Racism is not an easy subject to talk about so let me to explain my question by a more soft example.

This question originally belongs to Michael Wazowski an undergraduate student of the Monsters University (MU). He want to become a Scarer. Scarers are heroes of monsters world. They belong to elite floor of the society and provide the energy of monsters world by going to humans world and scaring human children.

In order to reach his purpose Mike works hard and goes to the Scaring Department of Monsters University. In the university he continues his studies very well and becomes one of the most informed Scaring Theory students of the Scaring Department. But Scaring Department dean Prof. Hardscrabble who is a famous great scarer believes that "scariness is the true measure of a monster. So if you are not scary what kind of a monster are you?" Based on this philosophy she wants to "make great students greater, not make mediocre students less mediocre." and this mediocre students have no place in her Scaring Program. In her philosophy a part of being a great student is the student's scary body and face. Unfortunately she believes that Mike has not a scary face and so he never can be a good scarer even if he work on scaring theory for years. Thus dean Hardscrabble simply removes Mike from her scaring program.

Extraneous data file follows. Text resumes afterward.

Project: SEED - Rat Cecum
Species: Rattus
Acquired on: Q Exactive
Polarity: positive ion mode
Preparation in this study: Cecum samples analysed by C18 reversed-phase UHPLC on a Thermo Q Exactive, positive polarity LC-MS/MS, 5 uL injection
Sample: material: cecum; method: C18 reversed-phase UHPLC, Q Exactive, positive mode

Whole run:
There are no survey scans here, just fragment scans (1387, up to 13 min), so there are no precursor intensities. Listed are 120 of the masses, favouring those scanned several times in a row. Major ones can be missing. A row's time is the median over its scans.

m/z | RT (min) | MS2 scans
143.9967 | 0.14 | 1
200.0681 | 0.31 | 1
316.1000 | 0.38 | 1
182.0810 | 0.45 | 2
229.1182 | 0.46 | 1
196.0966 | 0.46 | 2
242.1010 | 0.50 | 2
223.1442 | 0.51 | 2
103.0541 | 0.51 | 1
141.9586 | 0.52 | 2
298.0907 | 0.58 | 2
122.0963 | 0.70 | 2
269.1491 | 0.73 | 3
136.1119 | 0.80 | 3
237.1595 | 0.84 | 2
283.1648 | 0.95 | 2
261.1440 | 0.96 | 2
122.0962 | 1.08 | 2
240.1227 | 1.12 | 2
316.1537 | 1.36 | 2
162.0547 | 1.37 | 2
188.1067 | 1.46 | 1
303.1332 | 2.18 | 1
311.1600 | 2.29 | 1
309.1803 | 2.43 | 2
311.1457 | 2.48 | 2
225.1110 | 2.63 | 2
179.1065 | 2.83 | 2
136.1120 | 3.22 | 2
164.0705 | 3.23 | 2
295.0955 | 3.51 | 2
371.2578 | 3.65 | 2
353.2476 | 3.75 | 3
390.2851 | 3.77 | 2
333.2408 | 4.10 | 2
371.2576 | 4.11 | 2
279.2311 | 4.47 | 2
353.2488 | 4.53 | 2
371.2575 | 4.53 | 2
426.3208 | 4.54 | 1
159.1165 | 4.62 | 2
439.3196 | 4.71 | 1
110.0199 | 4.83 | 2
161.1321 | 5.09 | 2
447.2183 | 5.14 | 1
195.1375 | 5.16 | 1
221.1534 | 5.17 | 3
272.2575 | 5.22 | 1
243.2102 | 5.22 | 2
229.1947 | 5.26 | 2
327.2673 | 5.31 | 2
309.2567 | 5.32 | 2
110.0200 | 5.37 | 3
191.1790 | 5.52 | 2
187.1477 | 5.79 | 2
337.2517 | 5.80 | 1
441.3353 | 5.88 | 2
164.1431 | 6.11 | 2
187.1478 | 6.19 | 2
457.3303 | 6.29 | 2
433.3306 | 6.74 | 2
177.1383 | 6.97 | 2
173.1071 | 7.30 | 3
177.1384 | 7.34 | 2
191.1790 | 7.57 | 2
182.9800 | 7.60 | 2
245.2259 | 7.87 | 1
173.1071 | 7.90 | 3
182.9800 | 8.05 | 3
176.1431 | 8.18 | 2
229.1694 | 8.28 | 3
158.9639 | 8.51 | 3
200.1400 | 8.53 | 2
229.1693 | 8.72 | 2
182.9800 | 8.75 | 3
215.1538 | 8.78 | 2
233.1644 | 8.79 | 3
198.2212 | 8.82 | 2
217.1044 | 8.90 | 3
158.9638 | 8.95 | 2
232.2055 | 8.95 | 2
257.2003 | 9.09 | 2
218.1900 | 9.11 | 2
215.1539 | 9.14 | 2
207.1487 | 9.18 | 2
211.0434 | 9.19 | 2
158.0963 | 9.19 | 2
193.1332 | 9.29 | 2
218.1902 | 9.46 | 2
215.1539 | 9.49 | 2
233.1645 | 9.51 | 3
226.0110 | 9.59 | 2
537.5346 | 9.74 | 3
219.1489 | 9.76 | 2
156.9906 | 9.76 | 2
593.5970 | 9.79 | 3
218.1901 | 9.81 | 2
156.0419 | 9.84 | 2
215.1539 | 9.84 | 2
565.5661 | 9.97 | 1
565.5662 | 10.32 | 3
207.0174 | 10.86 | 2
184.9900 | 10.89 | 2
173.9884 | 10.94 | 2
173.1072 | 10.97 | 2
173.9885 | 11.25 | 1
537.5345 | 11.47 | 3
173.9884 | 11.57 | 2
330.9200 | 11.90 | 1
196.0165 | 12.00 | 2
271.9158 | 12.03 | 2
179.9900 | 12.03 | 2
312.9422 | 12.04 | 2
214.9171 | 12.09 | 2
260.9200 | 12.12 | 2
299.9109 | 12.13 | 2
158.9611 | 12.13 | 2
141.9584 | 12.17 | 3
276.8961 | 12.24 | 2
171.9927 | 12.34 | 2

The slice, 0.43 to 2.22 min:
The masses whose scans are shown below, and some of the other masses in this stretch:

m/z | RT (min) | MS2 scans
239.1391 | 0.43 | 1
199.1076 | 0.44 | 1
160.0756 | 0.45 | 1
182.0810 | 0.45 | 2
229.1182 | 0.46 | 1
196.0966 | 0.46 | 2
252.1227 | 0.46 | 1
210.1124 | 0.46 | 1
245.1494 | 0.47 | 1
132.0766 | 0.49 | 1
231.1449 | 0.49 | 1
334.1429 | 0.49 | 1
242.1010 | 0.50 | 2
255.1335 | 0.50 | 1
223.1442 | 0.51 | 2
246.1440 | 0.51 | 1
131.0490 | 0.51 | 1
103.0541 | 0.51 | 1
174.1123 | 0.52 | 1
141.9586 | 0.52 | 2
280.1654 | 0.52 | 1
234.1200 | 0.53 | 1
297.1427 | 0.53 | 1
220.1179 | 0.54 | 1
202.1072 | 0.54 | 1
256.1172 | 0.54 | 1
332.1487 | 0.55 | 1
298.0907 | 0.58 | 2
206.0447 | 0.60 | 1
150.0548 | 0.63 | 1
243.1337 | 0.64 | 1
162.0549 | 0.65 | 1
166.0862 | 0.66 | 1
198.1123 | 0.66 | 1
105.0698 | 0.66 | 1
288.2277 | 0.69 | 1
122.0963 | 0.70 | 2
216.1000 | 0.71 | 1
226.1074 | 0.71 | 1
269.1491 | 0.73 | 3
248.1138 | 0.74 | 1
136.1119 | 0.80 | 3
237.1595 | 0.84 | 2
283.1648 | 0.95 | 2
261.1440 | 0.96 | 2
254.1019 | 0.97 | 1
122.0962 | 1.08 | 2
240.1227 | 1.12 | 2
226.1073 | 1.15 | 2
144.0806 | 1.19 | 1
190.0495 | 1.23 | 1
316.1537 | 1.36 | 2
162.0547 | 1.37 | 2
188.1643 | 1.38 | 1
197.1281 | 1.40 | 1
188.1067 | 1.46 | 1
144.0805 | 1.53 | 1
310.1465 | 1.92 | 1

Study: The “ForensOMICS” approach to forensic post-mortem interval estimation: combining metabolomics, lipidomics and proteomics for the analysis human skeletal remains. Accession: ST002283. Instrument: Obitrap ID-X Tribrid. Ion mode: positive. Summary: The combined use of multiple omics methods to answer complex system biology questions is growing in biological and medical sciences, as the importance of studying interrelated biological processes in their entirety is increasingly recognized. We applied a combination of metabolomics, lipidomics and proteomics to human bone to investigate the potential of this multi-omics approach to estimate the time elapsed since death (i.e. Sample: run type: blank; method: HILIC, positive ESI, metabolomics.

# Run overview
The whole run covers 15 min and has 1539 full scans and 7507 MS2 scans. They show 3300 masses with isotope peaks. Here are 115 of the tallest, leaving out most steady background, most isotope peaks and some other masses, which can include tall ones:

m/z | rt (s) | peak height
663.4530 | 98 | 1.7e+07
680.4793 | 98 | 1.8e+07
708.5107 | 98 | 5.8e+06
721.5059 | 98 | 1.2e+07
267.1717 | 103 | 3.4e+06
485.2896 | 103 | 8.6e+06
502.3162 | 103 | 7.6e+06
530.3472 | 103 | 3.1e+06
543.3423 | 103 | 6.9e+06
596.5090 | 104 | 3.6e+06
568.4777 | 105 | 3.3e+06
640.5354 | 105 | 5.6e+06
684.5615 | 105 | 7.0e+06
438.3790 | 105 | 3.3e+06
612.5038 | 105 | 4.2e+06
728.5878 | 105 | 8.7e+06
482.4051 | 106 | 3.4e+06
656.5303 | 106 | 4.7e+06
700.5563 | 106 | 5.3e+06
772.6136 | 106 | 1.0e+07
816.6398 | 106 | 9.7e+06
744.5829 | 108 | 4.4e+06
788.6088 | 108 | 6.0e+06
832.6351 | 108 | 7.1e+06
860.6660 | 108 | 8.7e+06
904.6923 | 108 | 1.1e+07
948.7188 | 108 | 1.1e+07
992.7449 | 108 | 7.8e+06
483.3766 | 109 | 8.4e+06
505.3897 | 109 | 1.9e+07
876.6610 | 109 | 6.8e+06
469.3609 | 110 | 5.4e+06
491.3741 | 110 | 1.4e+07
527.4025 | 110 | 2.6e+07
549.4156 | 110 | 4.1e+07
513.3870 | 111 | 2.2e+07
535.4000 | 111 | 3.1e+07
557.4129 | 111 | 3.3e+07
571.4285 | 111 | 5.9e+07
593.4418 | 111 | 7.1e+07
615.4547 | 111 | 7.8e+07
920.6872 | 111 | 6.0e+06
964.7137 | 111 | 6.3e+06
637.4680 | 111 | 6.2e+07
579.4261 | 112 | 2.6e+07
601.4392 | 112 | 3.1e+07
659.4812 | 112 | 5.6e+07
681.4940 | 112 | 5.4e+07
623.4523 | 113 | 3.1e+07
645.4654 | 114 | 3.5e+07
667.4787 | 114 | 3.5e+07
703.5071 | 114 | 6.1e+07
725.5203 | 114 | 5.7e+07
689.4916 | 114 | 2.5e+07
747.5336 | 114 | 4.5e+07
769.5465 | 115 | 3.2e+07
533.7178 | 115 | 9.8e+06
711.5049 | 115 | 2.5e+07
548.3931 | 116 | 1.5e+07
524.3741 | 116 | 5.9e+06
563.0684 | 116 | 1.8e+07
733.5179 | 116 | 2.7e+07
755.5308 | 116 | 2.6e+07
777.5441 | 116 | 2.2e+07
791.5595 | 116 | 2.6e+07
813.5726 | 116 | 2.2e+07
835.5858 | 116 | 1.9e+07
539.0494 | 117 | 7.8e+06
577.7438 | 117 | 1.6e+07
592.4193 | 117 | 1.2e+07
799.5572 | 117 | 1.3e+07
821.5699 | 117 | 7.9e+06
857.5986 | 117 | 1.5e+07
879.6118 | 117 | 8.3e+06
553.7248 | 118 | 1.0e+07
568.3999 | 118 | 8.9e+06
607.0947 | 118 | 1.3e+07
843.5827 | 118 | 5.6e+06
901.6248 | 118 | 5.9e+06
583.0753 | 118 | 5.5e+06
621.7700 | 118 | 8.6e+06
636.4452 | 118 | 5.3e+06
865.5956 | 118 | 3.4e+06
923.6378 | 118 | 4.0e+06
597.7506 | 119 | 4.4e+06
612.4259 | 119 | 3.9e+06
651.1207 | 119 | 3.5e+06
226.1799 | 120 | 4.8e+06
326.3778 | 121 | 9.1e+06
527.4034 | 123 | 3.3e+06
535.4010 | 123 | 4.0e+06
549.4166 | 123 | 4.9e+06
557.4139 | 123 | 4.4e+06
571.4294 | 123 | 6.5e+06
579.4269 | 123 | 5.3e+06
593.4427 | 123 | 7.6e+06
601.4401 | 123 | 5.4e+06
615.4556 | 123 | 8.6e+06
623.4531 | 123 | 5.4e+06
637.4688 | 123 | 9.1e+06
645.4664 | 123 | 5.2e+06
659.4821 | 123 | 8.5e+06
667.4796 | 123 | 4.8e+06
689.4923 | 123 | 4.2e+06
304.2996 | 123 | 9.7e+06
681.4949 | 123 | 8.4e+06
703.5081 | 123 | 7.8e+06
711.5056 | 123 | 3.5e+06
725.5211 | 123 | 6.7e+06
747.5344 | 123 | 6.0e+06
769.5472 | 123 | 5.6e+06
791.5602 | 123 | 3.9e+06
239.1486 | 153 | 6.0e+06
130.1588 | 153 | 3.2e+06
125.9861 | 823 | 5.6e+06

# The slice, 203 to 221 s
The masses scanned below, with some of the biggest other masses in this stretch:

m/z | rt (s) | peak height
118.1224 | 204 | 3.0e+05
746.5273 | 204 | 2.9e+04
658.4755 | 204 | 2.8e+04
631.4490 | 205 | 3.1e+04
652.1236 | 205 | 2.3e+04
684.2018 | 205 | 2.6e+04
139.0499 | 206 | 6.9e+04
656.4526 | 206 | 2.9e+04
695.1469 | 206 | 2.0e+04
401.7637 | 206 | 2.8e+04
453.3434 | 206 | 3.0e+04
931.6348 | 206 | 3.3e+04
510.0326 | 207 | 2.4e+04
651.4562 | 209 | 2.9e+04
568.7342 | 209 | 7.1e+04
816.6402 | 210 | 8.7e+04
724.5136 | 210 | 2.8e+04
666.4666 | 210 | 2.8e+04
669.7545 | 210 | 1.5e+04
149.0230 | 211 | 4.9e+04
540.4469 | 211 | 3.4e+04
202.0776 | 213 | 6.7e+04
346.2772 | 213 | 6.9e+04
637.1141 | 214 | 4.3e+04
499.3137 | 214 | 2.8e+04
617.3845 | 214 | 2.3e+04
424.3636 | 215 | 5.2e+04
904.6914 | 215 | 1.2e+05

Now back to mathematics. Unfortunately one can find some math professors in some math departments all around the world who believe that having an inborn special ability is absolutely necessary for becoming a good mathematician and one's voluntary efforts cannot help him/her too much in this direction and efforts just can make a "potentially" good math student better and cannot help students who haven't this mathematical "potential" at all.

I don't want to discuss on truth or falsity of this point of view. Also I don't want to categorize this philosophy as a kind of racism but the fact is that such a view harms some groups of math students including women, blacks, etc. because these math professors are not interested in wasting their time on them and notice to their efforts. They prefer to find their inborn great students and help them to become greater. Here I want to ask my main question.

Question. How can we prevent harming the scientific career of these groups of math students? Precisely if you are a math student/faculty/dean in a mathematics department and one of your professors is a "Hardscrabble" what kind of solutions do you suggest for changing his/her philosophy or at least decreasing the impacts of his/her personal point of view on "Wazowski"s of your department?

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    $\begingroup$ I believe the best thing you can do is to not work for such "Wazowski's". You shouldn't work at changing people, that's up to them. Though, I notice that the vast majority of mathematicians do not necessarily have such "special ability". The are just very interested in the subject (sometimes at a young age, which might give such a perception) and work very hard at getting where they are. $\endgroup$